Investing in the UK City of Culture
Over the years, Hull has had a bit of a rough time financially, a bad rap media-wise, and few ambassadors outside of its municipal boundaries. Heavy bombing during the Second World War was followed a couple of decades later by the rise of stark 1960s architecture, looming ominously over the myriad of ornate, eye-catching and uniquely juxtaposed structures that had defied the Luftwaffe. This was combined with a rapidly dwindling fishing trade and a sharp rise in unemployment, all met with apathy by a country that had its own problems and very little link economically, culturally or even physically with a secluded North East Coast Town.
Since then, each decade has presented a mini renaissance. From poetry and music to sporting triumphs and new trade, Hull as an entity has always done what it can to keep its citizens happy and healthy, despite a variety of barriers and stumbling blocks. The twenty-first century brought with it premiership status for the Tigers as well as modern architecture in St Stephen’s shopping centre, the BBC Building, The Deep, KC Stadium and many other striking homes for the city’s thriving social scene, but still the UK paid relatively little notice. Then, one autumn morning at 7:45am, everything changed.
On Wednesday 20th November 2013, Maria Miller, the then Secretary of State for Culture, Media and Sport, announced to the world that Hull, a place that many wouldn’t be able to point out on the map, was to become the UK City of Culture for 2017. Unsurprisingly, this was met with tangible excitement that is still growing by the day.
Over the last ten years or so, Hull has seen a surge in creative accessibility. An excellent example of this is its range of annual events, from the comprehensive Freedom Festival that welcomed 115,000 people in 2014, to the Hull Comedy Festival, Humber Mouth Literature Festival, Humber Street Sesh and Assemble Fest, a new celebration of theatre on Newland Avenue. Then there are the numerous libraries, museums, theatres, arts and community organisations, pop-up galleries, street events and all manner of other sources of inspiration, each inviting the public to discover something new. Just visit Spring Bank and you’ll find a series of elephant carvings in the paving slabs, paying tribute to a mighty pachyderm that was taken for regular walks to and from the Victorian era’s Zoological Gardens. Meanwhile, adjacent to the picturesque marina, the popular Humber Street boasts psychedelic wall art by Hull-raised artist Pinky, who has helped young people across the world to embrace visual expression.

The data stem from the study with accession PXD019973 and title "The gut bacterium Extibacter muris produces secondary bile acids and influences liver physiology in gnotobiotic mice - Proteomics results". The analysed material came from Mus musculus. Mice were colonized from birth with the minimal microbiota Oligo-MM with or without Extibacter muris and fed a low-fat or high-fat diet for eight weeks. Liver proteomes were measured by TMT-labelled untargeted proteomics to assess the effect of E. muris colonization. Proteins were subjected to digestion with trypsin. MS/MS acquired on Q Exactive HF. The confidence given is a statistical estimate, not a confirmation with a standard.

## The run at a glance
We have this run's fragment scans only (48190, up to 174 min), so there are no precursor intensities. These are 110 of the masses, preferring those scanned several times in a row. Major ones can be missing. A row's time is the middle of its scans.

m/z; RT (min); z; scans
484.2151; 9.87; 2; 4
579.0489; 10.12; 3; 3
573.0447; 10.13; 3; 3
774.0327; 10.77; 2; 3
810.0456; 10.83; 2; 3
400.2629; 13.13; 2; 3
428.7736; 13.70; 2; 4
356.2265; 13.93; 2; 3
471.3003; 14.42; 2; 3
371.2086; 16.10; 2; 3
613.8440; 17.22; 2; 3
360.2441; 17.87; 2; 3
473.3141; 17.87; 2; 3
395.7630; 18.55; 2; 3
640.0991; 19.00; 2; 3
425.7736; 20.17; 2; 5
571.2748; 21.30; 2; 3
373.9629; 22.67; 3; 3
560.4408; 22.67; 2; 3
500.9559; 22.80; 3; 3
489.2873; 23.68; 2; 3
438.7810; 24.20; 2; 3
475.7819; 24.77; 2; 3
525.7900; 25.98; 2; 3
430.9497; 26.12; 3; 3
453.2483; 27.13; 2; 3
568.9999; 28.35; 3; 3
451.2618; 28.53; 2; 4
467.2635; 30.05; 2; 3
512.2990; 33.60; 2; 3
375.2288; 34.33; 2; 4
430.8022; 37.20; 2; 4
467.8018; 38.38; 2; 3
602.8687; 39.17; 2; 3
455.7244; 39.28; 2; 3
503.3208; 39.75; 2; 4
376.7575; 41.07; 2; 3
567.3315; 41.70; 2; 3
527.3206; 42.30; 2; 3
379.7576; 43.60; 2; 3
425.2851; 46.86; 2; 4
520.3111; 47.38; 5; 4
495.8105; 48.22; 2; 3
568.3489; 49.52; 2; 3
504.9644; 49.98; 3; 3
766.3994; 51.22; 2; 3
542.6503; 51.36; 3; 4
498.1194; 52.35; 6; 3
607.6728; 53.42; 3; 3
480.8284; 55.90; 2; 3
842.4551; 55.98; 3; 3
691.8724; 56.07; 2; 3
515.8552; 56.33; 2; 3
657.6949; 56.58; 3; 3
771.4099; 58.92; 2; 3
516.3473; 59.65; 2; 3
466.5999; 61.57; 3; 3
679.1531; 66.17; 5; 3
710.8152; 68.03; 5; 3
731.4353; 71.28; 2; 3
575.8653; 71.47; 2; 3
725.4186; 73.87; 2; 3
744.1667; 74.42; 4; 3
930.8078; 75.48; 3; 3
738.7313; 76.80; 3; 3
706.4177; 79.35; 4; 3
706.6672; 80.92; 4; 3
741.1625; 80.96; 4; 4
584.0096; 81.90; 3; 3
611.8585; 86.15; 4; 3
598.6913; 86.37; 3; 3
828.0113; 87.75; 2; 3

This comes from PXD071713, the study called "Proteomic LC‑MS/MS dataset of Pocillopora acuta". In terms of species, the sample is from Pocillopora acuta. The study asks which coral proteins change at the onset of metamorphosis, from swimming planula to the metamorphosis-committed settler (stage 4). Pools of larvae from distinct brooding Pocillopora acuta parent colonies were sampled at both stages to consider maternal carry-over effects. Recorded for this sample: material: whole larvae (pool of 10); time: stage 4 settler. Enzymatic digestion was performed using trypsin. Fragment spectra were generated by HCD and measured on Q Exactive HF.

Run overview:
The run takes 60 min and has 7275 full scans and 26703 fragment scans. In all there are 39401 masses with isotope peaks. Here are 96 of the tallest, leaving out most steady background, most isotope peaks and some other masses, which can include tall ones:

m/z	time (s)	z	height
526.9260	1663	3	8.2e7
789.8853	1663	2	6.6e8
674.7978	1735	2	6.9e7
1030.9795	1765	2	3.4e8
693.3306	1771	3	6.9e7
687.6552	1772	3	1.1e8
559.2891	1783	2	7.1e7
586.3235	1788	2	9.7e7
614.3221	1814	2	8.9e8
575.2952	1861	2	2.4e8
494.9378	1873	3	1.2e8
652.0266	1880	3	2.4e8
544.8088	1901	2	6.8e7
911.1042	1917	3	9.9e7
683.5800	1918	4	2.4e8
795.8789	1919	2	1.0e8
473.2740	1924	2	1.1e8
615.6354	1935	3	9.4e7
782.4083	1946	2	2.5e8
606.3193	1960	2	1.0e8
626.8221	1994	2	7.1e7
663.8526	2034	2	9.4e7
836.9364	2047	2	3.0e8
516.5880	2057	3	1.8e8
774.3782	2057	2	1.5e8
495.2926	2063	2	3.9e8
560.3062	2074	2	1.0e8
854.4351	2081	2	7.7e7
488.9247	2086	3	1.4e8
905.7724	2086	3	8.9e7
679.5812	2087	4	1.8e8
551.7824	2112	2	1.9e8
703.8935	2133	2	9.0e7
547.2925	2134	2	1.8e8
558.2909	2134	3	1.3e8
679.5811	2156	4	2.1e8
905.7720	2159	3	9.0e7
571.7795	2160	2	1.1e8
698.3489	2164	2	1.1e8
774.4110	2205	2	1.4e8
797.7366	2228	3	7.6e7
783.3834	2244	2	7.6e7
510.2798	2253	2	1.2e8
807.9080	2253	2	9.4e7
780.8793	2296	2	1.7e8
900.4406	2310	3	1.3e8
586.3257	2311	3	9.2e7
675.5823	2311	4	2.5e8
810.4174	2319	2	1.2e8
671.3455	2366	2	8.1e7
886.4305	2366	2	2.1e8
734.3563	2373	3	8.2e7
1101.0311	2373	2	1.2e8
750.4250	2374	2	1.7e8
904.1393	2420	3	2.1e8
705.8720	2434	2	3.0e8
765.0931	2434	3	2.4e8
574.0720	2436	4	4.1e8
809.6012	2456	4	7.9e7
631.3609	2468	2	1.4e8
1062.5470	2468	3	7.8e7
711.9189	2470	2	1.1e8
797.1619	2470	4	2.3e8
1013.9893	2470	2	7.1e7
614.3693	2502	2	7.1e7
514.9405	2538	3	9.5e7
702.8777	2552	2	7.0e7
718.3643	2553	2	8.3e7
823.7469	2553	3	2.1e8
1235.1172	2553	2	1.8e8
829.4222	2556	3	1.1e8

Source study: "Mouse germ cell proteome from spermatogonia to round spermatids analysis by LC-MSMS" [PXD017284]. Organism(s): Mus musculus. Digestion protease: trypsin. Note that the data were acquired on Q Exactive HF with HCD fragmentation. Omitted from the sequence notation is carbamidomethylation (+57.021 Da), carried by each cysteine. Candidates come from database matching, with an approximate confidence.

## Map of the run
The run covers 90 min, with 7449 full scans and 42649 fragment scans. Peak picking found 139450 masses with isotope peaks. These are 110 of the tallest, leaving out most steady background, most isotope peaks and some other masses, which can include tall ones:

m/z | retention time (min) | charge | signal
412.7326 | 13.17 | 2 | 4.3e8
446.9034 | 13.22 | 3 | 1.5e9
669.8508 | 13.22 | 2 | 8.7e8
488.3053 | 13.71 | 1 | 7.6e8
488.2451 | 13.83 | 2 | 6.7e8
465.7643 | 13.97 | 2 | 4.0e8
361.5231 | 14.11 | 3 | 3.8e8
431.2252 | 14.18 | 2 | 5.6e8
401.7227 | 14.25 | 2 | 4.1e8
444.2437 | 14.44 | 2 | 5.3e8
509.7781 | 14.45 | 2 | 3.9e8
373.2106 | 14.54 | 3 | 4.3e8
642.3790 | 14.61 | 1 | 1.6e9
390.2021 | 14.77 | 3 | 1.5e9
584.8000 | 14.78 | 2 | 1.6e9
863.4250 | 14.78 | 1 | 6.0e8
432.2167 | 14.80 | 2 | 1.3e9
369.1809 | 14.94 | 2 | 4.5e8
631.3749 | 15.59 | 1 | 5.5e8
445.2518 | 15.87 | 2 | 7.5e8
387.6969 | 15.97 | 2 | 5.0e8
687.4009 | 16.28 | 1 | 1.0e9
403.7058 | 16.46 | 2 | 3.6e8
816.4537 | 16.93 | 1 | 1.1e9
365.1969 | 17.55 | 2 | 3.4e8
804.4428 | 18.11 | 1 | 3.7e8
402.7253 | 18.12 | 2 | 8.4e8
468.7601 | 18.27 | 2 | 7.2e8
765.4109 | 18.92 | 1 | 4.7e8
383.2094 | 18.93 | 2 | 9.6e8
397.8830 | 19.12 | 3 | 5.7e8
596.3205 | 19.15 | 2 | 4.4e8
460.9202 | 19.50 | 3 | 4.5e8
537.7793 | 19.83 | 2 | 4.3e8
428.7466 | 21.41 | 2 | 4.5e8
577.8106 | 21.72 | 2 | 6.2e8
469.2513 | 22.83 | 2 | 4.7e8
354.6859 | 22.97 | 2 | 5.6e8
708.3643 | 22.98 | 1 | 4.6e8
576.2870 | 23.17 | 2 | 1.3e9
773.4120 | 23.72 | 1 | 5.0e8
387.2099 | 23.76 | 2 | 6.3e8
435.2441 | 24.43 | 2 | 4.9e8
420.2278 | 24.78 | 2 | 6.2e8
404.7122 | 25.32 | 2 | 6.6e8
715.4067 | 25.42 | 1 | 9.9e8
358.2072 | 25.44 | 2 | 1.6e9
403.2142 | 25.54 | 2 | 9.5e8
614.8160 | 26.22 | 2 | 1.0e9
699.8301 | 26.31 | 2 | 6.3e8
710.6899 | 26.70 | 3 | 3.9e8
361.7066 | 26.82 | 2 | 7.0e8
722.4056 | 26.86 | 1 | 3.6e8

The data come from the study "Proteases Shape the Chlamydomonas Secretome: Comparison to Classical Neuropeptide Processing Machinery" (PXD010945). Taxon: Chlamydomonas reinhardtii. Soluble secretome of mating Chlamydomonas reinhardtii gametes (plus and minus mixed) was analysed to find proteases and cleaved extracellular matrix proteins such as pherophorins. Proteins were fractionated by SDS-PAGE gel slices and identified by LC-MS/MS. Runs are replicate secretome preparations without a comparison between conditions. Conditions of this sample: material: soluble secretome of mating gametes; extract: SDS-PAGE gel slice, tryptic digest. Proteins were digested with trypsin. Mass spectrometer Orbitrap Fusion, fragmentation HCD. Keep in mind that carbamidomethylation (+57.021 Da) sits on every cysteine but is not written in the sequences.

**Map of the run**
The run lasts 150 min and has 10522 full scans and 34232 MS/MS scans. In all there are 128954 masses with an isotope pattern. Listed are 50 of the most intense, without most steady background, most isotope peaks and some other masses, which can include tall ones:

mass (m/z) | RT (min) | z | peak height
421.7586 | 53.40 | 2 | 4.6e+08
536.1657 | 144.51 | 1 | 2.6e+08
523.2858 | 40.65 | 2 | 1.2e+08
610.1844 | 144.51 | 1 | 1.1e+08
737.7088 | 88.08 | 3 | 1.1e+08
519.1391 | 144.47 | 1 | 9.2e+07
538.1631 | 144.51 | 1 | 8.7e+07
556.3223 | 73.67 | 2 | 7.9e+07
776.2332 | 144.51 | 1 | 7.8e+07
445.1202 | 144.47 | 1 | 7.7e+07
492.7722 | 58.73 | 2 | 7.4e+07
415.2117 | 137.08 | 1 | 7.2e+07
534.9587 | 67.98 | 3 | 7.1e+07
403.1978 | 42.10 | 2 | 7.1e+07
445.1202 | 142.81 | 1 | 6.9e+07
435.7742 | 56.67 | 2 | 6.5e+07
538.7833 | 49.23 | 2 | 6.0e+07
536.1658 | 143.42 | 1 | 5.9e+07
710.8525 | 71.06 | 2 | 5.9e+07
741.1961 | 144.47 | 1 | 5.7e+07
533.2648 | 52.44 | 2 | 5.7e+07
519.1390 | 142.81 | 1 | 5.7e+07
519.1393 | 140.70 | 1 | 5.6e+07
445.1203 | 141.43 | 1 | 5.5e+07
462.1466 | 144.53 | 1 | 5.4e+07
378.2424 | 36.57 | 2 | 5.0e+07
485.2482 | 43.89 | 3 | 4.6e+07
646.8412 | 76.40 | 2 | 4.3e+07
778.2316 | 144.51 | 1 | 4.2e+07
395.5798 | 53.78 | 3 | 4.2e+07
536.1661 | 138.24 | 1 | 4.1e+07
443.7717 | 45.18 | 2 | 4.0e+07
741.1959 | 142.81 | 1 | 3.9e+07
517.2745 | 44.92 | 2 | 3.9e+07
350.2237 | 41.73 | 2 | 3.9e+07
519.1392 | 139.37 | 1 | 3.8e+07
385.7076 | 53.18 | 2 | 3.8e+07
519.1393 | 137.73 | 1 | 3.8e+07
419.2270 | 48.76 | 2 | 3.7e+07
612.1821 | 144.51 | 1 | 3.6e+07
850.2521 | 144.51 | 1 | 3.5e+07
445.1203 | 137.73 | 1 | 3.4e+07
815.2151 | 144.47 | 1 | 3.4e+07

The winning of City of Culture status has already done so much for Hull. With national media coverage and positive articles appearing on a regular basis, not to mention an abundance of local activity and ever-increasing pride from residents, it truly is one of the best places in the UK to invest in property. Whilst the first year in this run-up has seen a vast portfolio of developments, stakeholders are working diligently to ensure that the city will continue to grow far beyond 2017. A focus on longevity has never been more important.
Invest in Hull property before all high quality premises are snatched up. Get in touch with us for a friendly chat by calling 01482 342155, or email email@example.com. This is Hull’s time; be a part of it.
By Richard Sutherland